Clojure has always been good at manipulating data. With the release of spec and Onyx (“a masterless, cloud scale, fault tolerant, high performance distributed computation system”) good became best. In this talk you will learn about a streaming data layer architecture build around Kafka and Onyx that is self-describing, declarative, scalable and convenient to work with for the end user. The focus will be on the power and elegance of describing data and computation with data; the inferences and automations that can be built on top of that; and how and why Clojure is a natural choice for tasks that involve a lot of data manipulation, touching both on functional programming and lisp-specifics such as code-is-data.
We will look at how such an approach can be used to manage a data warehouse by automatically inferring materialized views from raw incoming data or other views based on a combination of heuristics, statistical analysis (seasonality, outlier removal, ...) and predefined ontologies. Doing so is a practical way to maintain a large number of views, increasing their availability and abstracting the complexity into declarative rules, rather than having an ETL pipeline with dozens or even hundreds of hand crafted tasks.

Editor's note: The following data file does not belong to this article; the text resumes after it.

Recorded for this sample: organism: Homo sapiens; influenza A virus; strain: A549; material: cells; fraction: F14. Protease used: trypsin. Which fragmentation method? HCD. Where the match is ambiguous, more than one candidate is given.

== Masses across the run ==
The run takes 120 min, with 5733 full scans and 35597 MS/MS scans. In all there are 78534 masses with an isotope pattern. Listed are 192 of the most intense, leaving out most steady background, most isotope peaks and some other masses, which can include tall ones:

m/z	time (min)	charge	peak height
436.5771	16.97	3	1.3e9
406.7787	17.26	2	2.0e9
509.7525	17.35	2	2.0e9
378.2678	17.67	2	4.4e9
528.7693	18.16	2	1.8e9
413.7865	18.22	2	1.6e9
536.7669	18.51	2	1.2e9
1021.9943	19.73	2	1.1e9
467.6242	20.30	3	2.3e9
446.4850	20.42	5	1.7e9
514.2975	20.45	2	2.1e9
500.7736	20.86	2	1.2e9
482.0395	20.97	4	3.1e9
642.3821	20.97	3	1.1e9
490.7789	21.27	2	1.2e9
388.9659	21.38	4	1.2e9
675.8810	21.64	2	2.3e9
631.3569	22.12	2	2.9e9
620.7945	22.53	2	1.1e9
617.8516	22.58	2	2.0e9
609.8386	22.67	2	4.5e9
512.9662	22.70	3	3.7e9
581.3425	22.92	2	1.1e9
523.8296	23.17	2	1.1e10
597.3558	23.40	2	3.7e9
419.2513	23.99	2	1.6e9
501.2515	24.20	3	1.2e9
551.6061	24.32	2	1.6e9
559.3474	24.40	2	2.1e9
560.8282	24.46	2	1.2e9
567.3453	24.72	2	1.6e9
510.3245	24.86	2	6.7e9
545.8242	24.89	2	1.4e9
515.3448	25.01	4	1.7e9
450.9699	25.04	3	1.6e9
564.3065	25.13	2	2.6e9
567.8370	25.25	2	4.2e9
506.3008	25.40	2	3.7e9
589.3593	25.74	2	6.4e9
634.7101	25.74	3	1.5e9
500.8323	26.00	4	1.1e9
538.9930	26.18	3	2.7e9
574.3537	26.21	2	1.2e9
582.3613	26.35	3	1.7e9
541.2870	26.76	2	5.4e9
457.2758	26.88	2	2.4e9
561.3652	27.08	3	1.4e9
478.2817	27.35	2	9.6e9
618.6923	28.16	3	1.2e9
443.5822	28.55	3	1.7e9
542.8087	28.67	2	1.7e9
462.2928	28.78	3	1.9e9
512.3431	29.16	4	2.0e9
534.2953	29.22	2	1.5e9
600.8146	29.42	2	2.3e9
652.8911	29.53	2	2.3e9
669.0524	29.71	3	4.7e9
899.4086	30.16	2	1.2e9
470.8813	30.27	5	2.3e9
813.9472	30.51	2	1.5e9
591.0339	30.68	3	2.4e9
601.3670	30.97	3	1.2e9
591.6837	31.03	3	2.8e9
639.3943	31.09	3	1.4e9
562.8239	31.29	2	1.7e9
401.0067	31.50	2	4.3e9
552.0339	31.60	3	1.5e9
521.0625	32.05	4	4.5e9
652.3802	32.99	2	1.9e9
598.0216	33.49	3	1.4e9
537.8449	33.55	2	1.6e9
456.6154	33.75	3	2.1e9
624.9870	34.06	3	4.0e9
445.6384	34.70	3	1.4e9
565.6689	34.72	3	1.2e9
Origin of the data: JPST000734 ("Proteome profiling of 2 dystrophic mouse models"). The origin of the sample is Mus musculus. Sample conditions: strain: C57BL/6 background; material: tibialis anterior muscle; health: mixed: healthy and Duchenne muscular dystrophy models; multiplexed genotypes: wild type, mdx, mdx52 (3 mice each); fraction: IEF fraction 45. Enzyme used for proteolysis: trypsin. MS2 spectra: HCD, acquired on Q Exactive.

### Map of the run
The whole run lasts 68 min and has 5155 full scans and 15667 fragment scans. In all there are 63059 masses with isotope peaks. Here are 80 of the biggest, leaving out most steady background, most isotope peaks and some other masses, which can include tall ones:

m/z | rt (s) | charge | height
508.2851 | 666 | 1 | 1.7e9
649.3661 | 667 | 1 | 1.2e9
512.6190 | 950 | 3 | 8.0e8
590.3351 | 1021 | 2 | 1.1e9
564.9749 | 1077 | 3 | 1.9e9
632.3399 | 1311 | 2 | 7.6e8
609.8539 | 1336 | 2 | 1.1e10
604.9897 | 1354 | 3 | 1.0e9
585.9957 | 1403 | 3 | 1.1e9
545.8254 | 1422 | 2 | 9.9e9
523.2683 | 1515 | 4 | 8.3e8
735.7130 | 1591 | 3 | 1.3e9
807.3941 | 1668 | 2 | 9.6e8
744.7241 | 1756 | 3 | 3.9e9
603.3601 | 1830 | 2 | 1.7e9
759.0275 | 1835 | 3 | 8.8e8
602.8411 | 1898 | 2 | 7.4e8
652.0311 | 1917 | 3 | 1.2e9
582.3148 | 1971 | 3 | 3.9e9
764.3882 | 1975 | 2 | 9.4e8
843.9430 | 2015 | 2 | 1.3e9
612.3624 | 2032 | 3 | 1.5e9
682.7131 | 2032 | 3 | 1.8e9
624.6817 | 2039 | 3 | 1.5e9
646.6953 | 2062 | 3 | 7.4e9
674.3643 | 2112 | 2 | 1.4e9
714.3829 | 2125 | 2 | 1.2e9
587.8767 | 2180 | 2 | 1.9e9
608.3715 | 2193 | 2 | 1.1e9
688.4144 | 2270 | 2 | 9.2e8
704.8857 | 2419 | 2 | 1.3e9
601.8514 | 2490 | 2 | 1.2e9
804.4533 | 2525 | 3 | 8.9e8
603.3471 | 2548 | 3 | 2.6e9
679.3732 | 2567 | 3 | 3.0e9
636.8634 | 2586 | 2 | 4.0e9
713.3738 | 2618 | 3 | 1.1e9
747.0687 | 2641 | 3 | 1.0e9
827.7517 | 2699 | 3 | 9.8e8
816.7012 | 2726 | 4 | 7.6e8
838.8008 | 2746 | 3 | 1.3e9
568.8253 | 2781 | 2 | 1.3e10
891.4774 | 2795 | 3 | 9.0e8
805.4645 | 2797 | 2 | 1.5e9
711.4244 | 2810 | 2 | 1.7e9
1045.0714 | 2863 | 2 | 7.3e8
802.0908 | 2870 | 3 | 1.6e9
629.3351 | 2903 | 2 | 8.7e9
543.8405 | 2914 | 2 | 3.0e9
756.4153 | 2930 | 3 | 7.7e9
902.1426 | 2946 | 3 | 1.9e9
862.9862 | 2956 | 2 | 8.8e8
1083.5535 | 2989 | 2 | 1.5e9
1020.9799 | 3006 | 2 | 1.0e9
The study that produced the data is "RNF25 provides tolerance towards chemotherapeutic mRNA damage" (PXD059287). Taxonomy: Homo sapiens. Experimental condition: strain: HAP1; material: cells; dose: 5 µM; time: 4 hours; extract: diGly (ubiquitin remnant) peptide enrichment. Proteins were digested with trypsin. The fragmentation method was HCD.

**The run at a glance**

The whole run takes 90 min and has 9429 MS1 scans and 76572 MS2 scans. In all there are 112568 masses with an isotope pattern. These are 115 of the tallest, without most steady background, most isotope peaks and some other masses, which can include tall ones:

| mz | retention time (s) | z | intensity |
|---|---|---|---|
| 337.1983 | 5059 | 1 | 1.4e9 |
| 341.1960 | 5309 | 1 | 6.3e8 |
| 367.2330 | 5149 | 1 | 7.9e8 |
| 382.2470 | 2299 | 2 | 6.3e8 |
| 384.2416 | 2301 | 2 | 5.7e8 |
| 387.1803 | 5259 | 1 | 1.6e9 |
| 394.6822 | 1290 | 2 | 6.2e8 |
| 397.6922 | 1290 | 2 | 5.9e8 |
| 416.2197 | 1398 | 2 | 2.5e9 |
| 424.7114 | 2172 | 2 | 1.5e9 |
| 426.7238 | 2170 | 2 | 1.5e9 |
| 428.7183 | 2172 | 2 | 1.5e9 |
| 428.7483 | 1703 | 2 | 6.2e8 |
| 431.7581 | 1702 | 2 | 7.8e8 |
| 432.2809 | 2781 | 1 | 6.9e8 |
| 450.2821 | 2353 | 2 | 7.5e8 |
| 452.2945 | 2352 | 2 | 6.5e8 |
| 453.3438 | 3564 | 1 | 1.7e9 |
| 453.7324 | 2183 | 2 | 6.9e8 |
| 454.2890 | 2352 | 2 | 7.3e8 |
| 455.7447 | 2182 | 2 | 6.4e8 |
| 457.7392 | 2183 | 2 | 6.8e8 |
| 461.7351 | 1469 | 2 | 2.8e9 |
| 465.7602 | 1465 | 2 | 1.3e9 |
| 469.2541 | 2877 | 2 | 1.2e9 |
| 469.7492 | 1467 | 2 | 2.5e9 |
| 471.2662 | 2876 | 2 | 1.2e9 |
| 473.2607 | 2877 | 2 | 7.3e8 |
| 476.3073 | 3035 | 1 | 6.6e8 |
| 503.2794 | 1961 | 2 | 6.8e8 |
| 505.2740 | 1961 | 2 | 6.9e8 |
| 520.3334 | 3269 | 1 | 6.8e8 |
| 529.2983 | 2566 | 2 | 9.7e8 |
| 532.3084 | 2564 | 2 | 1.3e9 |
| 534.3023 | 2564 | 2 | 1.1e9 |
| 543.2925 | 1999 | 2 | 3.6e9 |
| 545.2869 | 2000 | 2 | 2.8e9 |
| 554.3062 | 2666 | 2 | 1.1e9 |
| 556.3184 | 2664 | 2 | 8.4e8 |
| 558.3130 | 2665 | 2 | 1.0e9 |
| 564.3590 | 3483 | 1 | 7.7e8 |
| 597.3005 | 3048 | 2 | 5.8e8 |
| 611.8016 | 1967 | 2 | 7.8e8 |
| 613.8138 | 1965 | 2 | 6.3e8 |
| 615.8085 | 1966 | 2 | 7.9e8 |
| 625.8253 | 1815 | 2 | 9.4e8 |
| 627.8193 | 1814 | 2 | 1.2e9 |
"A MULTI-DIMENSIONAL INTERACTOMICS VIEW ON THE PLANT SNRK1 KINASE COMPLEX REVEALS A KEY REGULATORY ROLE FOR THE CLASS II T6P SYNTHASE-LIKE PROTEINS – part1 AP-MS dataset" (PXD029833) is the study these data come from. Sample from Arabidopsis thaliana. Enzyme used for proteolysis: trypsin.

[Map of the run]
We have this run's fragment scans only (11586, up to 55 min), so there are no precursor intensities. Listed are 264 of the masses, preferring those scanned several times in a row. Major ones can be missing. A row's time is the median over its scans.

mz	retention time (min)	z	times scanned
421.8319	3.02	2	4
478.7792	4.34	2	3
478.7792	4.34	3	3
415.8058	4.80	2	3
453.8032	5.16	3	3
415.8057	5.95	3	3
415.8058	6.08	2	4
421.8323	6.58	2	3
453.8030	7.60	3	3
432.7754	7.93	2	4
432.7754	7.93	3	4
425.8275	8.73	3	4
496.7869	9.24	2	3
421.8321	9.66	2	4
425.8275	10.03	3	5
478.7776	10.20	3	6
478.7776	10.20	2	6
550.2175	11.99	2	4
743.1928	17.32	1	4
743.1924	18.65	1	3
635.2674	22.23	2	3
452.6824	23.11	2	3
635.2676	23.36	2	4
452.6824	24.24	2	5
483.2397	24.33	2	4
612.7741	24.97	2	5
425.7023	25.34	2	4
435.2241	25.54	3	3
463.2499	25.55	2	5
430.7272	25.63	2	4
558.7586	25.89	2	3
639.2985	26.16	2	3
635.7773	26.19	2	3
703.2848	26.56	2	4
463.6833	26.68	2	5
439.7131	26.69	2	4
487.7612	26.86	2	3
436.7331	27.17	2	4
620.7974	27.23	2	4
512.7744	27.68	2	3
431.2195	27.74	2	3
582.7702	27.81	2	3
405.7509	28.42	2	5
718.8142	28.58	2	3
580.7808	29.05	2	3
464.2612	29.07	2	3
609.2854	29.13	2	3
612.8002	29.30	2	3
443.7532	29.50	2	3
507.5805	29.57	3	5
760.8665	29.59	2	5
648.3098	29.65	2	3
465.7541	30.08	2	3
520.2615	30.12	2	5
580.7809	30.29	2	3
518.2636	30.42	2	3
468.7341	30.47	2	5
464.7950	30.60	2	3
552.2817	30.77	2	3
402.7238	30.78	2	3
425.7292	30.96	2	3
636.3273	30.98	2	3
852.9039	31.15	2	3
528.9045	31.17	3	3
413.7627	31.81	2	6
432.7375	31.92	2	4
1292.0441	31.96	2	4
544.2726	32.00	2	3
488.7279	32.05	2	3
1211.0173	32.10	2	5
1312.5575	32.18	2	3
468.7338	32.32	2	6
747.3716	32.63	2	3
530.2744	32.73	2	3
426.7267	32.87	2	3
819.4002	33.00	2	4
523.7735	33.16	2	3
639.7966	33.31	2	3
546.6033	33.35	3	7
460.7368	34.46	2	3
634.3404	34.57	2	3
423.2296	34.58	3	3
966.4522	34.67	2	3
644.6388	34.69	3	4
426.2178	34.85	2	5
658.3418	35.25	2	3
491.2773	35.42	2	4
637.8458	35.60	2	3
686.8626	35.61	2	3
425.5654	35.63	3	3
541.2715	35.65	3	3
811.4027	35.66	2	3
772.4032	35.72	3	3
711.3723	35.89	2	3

The system described requires relatively little effort upfront but can easily grow with one's needs both in terms of scale as well as scope. With its good introspection capabilities and strong decoupling it is for instance an excellent substrate for putting machine learning algorithms in production, which is the final use-case we will dive into.
Built my first computer out of Lego bricks and learned to program soon after. Emergence, networks, modes of thought, limits of language and expression are what makes me smile (and up at night). Currently working at GoOpti making the company data-driven; setting up our analytics infrastructure (end goal: provide any answer stemming from data in 2 min or less); and building our predictive-realtime-superduper pricing engine.